According to UNICEF, the withdrawal earlier this year of an international observer force, the Temporary International Presence in Hebron (TIPH), from the Israeli-controlled H2 area of Hebron, has put some 7,000 Palestinian residents, including schoolchildren, at “heightened risk of further serious human rights violations”. This alarming conclusion brings to light the deeply disturbing issue of Palestinian schoolchildren in occupied Hebron being subjected to threats and violence simply by exercising their basic human right to education. This blog elaborates upon this serious child rights issue.
Background to TIPH
TIPH’s presence in Hebron began in 1994 pursuant to UN Security Council Resolution 904. Paragraph 3 of Resolution 904 called for “for measures to be taken to guarantee the safety and protection of Palestinian civilians throughout the occupied territory, including, inter alia, a temporary international or foreign presence”. The recommendation was made following the massacre of 29 Palestinians in the Al Ibrahimi Mosque in Hebron, by an Israeli settler, on 25 February 1994.
TIPH offered children in Hebron some degree of protection from attacks and intimidation by Israeli settlers through, for example, escorting Palestinian children to school. Palestinian children attending schools near Israeli settler communities in Hebron have experienced threats and violence from settlers for years. According to statistics collated by the UN, 156 Palestinian children have been injured in incidents involving settlers since the start of 2016. TIPH was the only organisation authorised to access any part of the Israeli-controlled H2 area of Hebron on foot and with a vehicle, at any time, to document incidents and provide a protective presence. The international observer force was, according to Save the Children, “very important in reducing confrontations and ensuring children’s safety and access to education in Hebron.”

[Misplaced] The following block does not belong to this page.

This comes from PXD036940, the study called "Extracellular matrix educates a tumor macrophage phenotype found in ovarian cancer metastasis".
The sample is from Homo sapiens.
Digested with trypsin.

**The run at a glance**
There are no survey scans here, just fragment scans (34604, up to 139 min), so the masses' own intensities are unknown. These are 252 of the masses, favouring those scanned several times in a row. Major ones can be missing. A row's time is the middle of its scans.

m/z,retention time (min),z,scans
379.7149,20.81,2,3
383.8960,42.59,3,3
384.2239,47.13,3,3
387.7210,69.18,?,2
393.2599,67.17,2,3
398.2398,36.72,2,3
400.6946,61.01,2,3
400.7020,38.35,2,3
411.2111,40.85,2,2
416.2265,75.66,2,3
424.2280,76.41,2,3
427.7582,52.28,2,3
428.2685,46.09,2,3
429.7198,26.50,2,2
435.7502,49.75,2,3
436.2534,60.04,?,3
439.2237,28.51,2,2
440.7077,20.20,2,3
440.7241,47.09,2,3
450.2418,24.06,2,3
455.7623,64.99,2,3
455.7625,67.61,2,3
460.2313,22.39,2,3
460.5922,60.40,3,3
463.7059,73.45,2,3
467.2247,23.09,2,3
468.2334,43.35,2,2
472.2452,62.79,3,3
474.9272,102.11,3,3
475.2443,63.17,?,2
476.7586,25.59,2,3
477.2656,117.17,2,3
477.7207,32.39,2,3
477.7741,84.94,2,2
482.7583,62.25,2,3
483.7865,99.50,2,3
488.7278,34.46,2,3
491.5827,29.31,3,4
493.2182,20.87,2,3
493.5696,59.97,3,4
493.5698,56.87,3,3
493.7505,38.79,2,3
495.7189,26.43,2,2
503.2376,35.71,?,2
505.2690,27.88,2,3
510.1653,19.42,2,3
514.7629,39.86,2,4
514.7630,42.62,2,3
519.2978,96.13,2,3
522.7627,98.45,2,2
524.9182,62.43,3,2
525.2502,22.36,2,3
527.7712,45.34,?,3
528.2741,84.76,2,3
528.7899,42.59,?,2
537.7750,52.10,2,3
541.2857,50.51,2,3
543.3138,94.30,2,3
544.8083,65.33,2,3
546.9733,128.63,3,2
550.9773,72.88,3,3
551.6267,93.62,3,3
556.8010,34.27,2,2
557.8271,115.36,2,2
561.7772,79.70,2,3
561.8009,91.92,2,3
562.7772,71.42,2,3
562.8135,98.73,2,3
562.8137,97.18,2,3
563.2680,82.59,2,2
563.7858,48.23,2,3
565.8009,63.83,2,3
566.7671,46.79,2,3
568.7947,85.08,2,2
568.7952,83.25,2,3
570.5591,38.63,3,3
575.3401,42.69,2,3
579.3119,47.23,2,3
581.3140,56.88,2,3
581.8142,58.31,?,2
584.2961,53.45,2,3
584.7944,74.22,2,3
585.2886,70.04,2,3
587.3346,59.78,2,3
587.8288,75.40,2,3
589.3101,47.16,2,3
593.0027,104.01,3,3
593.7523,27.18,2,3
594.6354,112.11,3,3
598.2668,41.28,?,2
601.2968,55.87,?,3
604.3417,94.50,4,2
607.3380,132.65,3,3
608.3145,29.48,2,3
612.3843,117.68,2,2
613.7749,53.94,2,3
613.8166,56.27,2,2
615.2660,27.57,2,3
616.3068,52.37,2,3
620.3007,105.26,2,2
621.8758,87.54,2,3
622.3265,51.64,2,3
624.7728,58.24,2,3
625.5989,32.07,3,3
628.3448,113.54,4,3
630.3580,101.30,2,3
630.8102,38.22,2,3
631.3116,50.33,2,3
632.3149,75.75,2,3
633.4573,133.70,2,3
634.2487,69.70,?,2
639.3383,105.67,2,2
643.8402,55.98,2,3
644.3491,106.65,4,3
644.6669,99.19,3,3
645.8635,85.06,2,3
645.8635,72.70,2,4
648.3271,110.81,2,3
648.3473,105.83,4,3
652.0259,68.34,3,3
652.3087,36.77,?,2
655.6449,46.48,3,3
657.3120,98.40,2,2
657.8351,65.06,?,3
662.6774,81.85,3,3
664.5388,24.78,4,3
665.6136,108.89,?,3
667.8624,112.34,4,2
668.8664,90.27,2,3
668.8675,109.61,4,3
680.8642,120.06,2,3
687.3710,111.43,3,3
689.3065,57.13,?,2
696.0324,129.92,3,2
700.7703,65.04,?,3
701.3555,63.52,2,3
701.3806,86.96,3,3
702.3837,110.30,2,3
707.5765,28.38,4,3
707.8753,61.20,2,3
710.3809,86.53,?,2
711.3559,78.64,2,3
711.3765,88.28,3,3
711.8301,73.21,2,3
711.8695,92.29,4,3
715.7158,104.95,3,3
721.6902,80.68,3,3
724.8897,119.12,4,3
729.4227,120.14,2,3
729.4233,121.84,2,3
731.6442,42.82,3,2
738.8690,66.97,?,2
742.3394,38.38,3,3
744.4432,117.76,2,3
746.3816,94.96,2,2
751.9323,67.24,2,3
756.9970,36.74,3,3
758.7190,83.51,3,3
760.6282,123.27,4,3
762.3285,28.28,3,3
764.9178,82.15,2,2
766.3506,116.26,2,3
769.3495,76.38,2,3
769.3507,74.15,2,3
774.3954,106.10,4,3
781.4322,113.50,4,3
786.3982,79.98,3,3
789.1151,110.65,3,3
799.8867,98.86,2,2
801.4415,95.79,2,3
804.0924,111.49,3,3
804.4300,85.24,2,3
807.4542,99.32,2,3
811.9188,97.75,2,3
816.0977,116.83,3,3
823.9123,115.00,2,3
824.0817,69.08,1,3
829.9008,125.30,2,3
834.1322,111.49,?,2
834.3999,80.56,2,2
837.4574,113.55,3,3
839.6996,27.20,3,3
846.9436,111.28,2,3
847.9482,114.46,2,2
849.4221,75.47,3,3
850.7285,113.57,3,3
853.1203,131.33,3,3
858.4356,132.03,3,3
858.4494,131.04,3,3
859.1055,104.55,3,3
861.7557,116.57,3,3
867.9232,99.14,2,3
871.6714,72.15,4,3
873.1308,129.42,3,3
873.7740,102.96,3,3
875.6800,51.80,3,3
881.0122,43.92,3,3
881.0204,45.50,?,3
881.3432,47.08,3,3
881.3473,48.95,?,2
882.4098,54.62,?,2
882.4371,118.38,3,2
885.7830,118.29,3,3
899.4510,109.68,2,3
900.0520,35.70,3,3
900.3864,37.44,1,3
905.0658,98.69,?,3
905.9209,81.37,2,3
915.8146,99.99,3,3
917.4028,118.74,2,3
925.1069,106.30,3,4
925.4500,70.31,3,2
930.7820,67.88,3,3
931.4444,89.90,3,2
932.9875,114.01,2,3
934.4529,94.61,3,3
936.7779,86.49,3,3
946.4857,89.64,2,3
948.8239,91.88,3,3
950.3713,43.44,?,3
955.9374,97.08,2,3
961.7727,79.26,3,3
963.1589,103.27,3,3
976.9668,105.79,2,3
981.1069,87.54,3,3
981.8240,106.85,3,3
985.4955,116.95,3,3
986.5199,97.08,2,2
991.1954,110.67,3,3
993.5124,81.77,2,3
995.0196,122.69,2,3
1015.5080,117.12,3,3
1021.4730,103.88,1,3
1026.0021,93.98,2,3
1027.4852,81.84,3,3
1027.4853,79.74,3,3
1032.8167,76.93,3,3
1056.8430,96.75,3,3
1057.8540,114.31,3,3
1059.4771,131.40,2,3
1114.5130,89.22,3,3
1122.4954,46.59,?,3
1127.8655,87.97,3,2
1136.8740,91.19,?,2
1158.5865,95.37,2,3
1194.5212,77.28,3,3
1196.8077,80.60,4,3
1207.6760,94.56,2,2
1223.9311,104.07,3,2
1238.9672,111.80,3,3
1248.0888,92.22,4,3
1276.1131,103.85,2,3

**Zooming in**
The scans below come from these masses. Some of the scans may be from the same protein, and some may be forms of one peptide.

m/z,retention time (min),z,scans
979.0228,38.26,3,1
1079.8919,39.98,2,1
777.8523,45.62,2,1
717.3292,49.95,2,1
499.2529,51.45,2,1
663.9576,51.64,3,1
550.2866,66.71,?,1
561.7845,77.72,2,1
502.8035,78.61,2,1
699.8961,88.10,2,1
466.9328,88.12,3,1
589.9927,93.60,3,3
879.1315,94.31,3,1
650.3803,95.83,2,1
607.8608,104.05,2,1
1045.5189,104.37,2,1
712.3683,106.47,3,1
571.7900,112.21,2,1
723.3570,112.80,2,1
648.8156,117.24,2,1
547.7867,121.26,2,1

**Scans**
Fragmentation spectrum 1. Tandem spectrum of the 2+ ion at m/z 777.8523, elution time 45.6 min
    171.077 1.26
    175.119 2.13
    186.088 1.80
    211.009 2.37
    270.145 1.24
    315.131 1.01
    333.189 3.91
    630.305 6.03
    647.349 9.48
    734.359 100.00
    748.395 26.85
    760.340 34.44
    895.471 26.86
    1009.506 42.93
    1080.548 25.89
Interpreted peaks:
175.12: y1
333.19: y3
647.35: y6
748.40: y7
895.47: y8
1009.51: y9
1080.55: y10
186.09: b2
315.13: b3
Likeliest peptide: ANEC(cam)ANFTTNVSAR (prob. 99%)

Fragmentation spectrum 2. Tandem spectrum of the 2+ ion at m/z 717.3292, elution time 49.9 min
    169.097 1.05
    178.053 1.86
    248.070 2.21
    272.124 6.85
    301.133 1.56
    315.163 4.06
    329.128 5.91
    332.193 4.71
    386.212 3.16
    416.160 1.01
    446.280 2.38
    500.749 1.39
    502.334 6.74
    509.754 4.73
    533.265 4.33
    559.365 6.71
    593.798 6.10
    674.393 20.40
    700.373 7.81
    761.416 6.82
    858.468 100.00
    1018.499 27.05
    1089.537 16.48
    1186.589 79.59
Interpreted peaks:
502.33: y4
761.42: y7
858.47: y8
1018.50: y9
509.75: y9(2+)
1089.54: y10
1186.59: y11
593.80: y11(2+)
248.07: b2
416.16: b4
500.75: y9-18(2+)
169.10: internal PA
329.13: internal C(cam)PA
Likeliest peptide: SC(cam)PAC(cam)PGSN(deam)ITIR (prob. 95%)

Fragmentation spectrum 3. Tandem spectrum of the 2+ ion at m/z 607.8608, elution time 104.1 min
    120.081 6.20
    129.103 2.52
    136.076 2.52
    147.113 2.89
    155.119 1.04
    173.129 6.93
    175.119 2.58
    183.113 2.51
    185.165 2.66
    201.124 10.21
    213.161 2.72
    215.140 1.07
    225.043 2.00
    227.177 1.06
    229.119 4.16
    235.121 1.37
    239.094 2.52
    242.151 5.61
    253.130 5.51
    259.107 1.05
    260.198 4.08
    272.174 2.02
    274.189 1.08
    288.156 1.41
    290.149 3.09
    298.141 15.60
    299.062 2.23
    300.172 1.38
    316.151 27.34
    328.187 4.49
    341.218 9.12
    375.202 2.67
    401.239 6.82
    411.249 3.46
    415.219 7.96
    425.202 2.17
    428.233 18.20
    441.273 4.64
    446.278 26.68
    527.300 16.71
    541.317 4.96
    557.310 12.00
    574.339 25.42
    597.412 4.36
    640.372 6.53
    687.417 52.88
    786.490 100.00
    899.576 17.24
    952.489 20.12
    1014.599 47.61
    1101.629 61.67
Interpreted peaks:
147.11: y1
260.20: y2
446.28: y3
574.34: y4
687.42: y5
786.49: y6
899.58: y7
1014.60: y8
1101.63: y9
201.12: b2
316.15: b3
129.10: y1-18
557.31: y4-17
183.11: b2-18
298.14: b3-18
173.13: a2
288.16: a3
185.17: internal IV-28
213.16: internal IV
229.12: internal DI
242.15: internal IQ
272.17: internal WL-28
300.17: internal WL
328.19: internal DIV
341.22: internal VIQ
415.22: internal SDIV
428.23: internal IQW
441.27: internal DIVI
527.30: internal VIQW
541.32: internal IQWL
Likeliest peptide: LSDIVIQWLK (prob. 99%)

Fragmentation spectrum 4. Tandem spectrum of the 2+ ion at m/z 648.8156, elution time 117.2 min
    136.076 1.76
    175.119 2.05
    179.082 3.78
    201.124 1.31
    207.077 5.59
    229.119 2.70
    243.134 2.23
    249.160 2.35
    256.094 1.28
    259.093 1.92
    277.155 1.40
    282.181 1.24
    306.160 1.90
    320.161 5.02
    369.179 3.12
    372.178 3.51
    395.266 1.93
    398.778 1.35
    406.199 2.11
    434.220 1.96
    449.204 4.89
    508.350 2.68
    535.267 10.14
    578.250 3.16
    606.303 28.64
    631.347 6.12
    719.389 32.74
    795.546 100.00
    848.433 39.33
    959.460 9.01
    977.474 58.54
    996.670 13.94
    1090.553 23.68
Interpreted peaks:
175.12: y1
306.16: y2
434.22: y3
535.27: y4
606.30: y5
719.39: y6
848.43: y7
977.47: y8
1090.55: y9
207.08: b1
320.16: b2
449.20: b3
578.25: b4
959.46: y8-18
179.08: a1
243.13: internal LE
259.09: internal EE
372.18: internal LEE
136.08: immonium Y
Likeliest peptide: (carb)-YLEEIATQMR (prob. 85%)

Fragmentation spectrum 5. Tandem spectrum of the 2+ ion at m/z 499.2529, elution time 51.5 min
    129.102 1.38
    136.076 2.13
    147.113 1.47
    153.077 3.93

In late January 2019, the Israeli government declined to renew the TIPH’s mandate to operate in H2. Its removal has left children living and attending school in the area at greater risk of interference with their right to education, which is protected by Articles 28 and 29 of the UN Convention on the Rights of the Child. Oxfam and Save the Children expressed fears for the safety of Palestinian children following TIPH’s withdrawal. Oxfam Country Director, Chris Eijkemans, stated that the removal of TIPH “will exacerbate an already volatile situation, increase impunity for human rights abuses and put civilians in more danger”, adding, “[I]t is a dangerous green light for more violence and abuse of international law.” Save the Children Regional Director, Jeremy Stoner, noted that “Just last week, we visited one of the schools in Hebron, and the headmistress told Save the Children that staff and students felt exposed and vulnerable without international observers accompanying the children.”
The potential substantial impact of TIPH’s departure is illuminated by the recent reinforcement of the Israeli military checkpoint to the Qurtoba school in Hebron with a guard tower and an electronic gate, which has completely severed the school area from the Palestinian neighbourhood of Beit Hadassa. According to Save the Children, Oxfam and the Norwegian Refugee Council, Palestinian parents are not allowed to enter the school premises, and consequently the Palestinian children and teachers accessing the school with be directly exposed to any potential violence from settlers who live in the area without international observers. The precariousness of accessing education for Palestinian school-children in Hebron is also evident by a deeply troubling incident on 19 March 2019, when Israeli forces entered Ziad Jaber boys school in H2 and forcibly removed and arrested a 10-year-old Palestinian boy.